The Dundas Historical Society wrote in 1965 that the most disheartening event was when the rivaling neighbour population of Hamilton exceeded that of Dundas in 1833 for the first time. Hamilton was incorporated as a fully fledged town by June 9, 1846. This was how towns were created back then. Dundas finally became incorporated in 1847 as part of Wentworth County but would always remain a small community dependent on the industrial success of Hamilton for its survival.
After the passing of the Constitution Act of 1867, the Dundasians would forevermore be also known as Ontarians and Canadians.
Created in 1816, Wentworth County consisted of seven townships. In 1973, this County was replaced by the Regional Municipality of Hamilton-Wentworth. Against much opposition from the six urban, suburban and rural areas (Ancaster, Dundas, Flamborough, Glanbrook, Hamilton, and Stoney Creek) of Hamilton-Wentworth, the Ontario Provincial Government lead by the Progressive Conservative Party amalgamated all of the constituent communities into “megacity” Hamilton in 2001, as a step in making the province more efficiently run. Dundas Town Council was dissolved but Dundas Town Hall continues to be used by the replacement Dundas Community Council (DCC); an advisory faction. The head of the DCC is also the area councilor in Hamilton City Hall. The bedroom community has remained a constituent community of Hamilton ever since.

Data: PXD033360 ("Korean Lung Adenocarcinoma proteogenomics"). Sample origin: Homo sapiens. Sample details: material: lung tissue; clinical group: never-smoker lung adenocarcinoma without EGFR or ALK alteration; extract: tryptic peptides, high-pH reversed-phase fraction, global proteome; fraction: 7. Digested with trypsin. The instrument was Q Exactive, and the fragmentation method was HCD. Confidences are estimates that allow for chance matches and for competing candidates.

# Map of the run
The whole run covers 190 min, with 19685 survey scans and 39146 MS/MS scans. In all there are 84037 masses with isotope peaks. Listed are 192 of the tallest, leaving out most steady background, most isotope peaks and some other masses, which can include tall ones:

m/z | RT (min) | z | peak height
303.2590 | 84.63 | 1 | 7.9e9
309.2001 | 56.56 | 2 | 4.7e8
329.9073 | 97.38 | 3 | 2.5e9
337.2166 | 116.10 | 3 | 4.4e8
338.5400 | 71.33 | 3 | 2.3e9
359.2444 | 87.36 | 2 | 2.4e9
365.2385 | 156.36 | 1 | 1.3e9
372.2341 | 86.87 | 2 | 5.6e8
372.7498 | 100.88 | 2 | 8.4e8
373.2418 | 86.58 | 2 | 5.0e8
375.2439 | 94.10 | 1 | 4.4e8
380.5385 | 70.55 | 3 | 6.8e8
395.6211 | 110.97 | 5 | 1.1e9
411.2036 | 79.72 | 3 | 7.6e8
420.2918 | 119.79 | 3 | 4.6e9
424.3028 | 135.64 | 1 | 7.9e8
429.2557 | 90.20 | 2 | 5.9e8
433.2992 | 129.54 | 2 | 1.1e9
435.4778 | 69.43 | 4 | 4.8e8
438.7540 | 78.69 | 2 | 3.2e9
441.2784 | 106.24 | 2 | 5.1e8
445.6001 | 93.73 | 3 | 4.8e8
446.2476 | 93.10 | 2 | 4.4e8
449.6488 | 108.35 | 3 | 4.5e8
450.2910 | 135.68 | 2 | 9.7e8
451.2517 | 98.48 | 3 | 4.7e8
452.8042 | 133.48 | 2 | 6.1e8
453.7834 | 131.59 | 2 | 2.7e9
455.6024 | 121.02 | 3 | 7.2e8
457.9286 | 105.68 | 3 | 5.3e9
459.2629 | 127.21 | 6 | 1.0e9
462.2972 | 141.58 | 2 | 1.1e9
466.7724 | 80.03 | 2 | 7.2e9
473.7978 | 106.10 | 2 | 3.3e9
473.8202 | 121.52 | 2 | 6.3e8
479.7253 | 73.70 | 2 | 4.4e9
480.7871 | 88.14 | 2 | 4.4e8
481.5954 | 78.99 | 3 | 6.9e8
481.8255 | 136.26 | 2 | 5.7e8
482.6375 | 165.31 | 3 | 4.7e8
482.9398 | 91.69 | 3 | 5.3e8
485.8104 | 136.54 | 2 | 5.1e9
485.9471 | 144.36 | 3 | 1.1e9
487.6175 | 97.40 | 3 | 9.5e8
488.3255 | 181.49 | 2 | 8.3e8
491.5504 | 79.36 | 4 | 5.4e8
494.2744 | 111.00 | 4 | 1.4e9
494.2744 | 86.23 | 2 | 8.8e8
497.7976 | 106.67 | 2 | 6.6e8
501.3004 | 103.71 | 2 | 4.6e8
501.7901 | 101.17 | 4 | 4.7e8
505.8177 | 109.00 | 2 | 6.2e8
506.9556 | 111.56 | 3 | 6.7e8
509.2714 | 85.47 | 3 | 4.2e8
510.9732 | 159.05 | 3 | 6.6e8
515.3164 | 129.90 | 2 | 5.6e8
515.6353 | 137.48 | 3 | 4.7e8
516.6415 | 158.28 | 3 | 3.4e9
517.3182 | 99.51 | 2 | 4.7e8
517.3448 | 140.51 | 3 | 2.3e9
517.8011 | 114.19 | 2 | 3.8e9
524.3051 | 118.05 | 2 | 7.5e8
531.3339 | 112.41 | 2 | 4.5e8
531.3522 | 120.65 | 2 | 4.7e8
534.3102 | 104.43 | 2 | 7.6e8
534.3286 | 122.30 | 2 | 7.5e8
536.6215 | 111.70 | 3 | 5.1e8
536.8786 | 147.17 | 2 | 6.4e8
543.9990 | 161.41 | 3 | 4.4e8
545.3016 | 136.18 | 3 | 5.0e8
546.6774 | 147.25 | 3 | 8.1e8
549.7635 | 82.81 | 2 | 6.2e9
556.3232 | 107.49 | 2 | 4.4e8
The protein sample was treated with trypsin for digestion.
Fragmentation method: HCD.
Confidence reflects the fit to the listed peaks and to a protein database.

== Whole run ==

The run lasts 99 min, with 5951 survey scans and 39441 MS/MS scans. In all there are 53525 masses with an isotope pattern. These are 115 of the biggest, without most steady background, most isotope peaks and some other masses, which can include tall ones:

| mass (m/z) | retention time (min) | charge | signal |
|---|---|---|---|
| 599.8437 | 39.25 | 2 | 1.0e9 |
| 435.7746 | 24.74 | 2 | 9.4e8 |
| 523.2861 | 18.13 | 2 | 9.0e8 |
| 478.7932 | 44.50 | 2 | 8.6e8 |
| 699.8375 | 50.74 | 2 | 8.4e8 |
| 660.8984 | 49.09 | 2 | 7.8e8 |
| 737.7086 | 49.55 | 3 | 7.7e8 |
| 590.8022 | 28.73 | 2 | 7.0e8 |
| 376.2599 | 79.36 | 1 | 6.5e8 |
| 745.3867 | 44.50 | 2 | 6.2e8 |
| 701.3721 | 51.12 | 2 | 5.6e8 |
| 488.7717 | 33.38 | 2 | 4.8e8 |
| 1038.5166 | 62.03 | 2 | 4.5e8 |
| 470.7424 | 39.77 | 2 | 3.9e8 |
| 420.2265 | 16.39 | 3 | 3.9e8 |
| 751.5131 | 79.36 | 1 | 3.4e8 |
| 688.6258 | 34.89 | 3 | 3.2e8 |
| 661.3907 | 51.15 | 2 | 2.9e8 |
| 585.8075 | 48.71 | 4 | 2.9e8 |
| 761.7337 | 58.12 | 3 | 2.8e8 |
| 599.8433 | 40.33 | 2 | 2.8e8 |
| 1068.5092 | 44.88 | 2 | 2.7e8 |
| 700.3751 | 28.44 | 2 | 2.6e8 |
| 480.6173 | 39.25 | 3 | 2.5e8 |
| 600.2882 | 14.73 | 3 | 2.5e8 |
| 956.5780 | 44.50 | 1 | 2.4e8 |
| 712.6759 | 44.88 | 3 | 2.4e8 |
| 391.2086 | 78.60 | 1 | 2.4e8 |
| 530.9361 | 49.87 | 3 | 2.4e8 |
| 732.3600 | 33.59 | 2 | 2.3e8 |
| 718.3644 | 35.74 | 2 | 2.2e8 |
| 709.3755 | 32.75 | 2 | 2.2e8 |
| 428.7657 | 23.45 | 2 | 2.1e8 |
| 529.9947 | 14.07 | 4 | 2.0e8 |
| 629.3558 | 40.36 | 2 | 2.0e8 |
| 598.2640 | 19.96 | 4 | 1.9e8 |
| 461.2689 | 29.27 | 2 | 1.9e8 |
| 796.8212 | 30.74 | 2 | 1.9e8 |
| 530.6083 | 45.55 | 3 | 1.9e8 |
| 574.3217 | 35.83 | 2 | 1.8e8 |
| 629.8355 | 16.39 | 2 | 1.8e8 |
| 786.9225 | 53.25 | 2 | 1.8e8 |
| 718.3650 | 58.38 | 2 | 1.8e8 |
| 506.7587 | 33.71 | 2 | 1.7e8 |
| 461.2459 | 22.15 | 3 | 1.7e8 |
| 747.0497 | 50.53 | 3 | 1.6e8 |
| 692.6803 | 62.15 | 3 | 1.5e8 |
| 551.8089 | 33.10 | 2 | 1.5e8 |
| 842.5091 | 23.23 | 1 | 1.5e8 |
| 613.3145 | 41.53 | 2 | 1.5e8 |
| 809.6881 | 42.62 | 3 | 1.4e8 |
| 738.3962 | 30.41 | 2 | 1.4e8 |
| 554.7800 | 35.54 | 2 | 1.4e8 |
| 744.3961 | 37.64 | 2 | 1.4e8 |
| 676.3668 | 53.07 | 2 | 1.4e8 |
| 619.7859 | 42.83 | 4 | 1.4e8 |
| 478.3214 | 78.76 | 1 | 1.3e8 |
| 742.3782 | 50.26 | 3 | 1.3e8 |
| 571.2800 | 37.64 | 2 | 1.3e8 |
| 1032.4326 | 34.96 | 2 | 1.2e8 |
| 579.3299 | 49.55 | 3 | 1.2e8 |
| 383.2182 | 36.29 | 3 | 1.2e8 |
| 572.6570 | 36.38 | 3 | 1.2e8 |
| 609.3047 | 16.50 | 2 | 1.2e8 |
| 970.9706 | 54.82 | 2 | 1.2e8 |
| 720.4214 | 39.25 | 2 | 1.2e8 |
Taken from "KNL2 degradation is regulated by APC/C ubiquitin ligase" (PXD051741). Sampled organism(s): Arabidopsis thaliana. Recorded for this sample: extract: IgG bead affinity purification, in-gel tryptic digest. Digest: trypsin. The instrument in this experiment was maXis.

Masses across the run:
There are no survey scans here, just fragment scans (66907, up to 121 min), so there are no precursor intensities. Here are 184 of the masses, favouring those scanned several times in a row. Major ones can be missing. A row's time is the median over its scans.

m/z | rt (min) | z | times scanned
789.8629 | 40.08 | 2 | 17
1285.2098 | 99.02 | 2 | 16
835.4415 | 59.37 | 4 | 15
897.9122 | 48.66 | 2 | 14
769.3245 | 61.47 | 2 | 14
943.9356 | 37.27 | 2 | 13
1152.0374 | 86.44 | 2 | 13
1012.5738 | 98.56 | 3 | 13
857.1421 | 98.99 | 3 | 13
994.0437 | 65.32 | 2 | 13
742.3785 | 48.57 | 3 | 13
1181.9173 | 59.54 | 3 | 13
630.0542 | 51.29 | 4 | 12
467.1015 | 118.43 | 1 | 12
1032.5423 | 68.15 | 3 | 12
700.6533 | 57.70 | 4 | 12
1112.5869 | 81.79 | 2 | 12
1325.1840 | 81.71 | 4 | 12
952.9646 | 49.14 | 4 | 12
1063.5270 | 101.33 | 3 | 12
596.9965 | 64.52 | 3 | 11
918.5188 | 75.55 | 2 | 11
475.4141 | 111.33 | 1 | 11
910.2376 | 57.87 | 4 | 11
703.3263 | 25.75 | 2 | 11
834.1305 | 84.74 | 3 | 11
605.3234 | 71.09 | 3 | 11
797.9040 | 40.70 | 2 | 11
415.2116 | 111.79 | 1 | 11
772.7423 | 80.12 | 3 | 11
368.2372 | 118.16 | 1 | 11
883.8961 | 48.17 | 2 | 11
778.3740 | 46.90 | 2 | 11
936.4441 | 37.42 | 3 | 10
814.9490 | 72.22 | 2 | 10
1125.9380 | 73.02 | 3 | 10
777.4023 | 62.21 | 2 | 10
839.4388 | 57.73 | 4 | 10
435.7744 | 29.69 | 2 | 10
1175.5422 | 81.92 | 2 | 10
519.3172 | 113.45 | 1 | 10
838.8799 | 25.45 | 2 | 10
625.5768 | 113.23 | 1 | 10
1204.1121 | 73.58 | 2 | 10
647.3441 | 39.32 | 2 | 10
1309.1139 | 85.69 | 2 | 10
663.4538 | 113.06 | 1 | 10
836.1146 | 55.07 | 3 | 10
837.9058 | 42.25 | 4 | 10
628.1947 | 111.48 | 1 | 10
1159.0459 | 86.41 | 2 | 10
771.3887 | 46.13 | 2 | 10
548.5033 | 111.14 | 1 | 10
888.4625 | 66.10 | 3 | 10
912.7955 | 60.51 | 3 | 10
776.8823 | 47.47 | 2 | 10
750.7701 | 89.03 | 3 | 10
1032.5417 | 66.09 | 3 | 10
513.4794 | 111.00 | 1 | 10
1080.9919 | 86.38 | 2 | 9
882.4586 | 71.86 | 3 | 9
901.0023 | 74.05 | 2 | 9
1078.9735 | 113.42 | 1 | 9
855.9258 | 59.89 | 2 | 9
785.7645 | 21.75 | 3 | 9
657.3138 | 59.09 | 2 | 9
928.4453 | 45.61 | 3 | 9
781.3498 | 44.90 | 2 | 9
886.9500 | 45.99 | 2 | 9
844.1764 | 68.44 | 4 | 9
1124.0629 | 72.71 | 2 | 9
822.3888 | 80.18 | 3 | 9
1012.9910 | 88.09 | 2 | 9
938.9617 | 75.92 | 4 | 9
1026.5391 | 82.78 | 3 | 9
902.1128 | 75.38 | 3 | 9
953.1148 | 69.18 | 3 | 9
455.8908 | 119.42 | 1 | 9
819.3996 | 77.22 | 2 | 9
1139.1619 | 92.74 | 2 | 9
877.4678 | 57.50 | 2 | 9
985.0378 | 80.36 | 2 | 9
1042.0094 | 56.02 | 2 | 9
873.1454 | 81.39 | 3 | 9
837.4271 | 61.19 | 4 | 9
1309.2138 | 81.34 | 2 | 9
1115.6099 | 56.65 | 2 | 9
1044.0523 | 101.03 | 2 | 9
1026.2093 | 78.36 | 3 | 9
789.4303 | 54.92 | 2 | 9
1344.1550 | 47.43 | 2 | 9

I find that the people of Dundas are very proud regardless of the amalgamation. Perhaps more so since 2001 than previously, the name and history of Dundas has been of greater importance to at least some of its denizens. On occasion, I still hear some Dundasians and residents of other rural areas refer to Hamilton as though it were a completely separate entity. That’s the social aspect. The physical distance between both is not much more than a hop, skip and a jump, and politically there is no separation at all.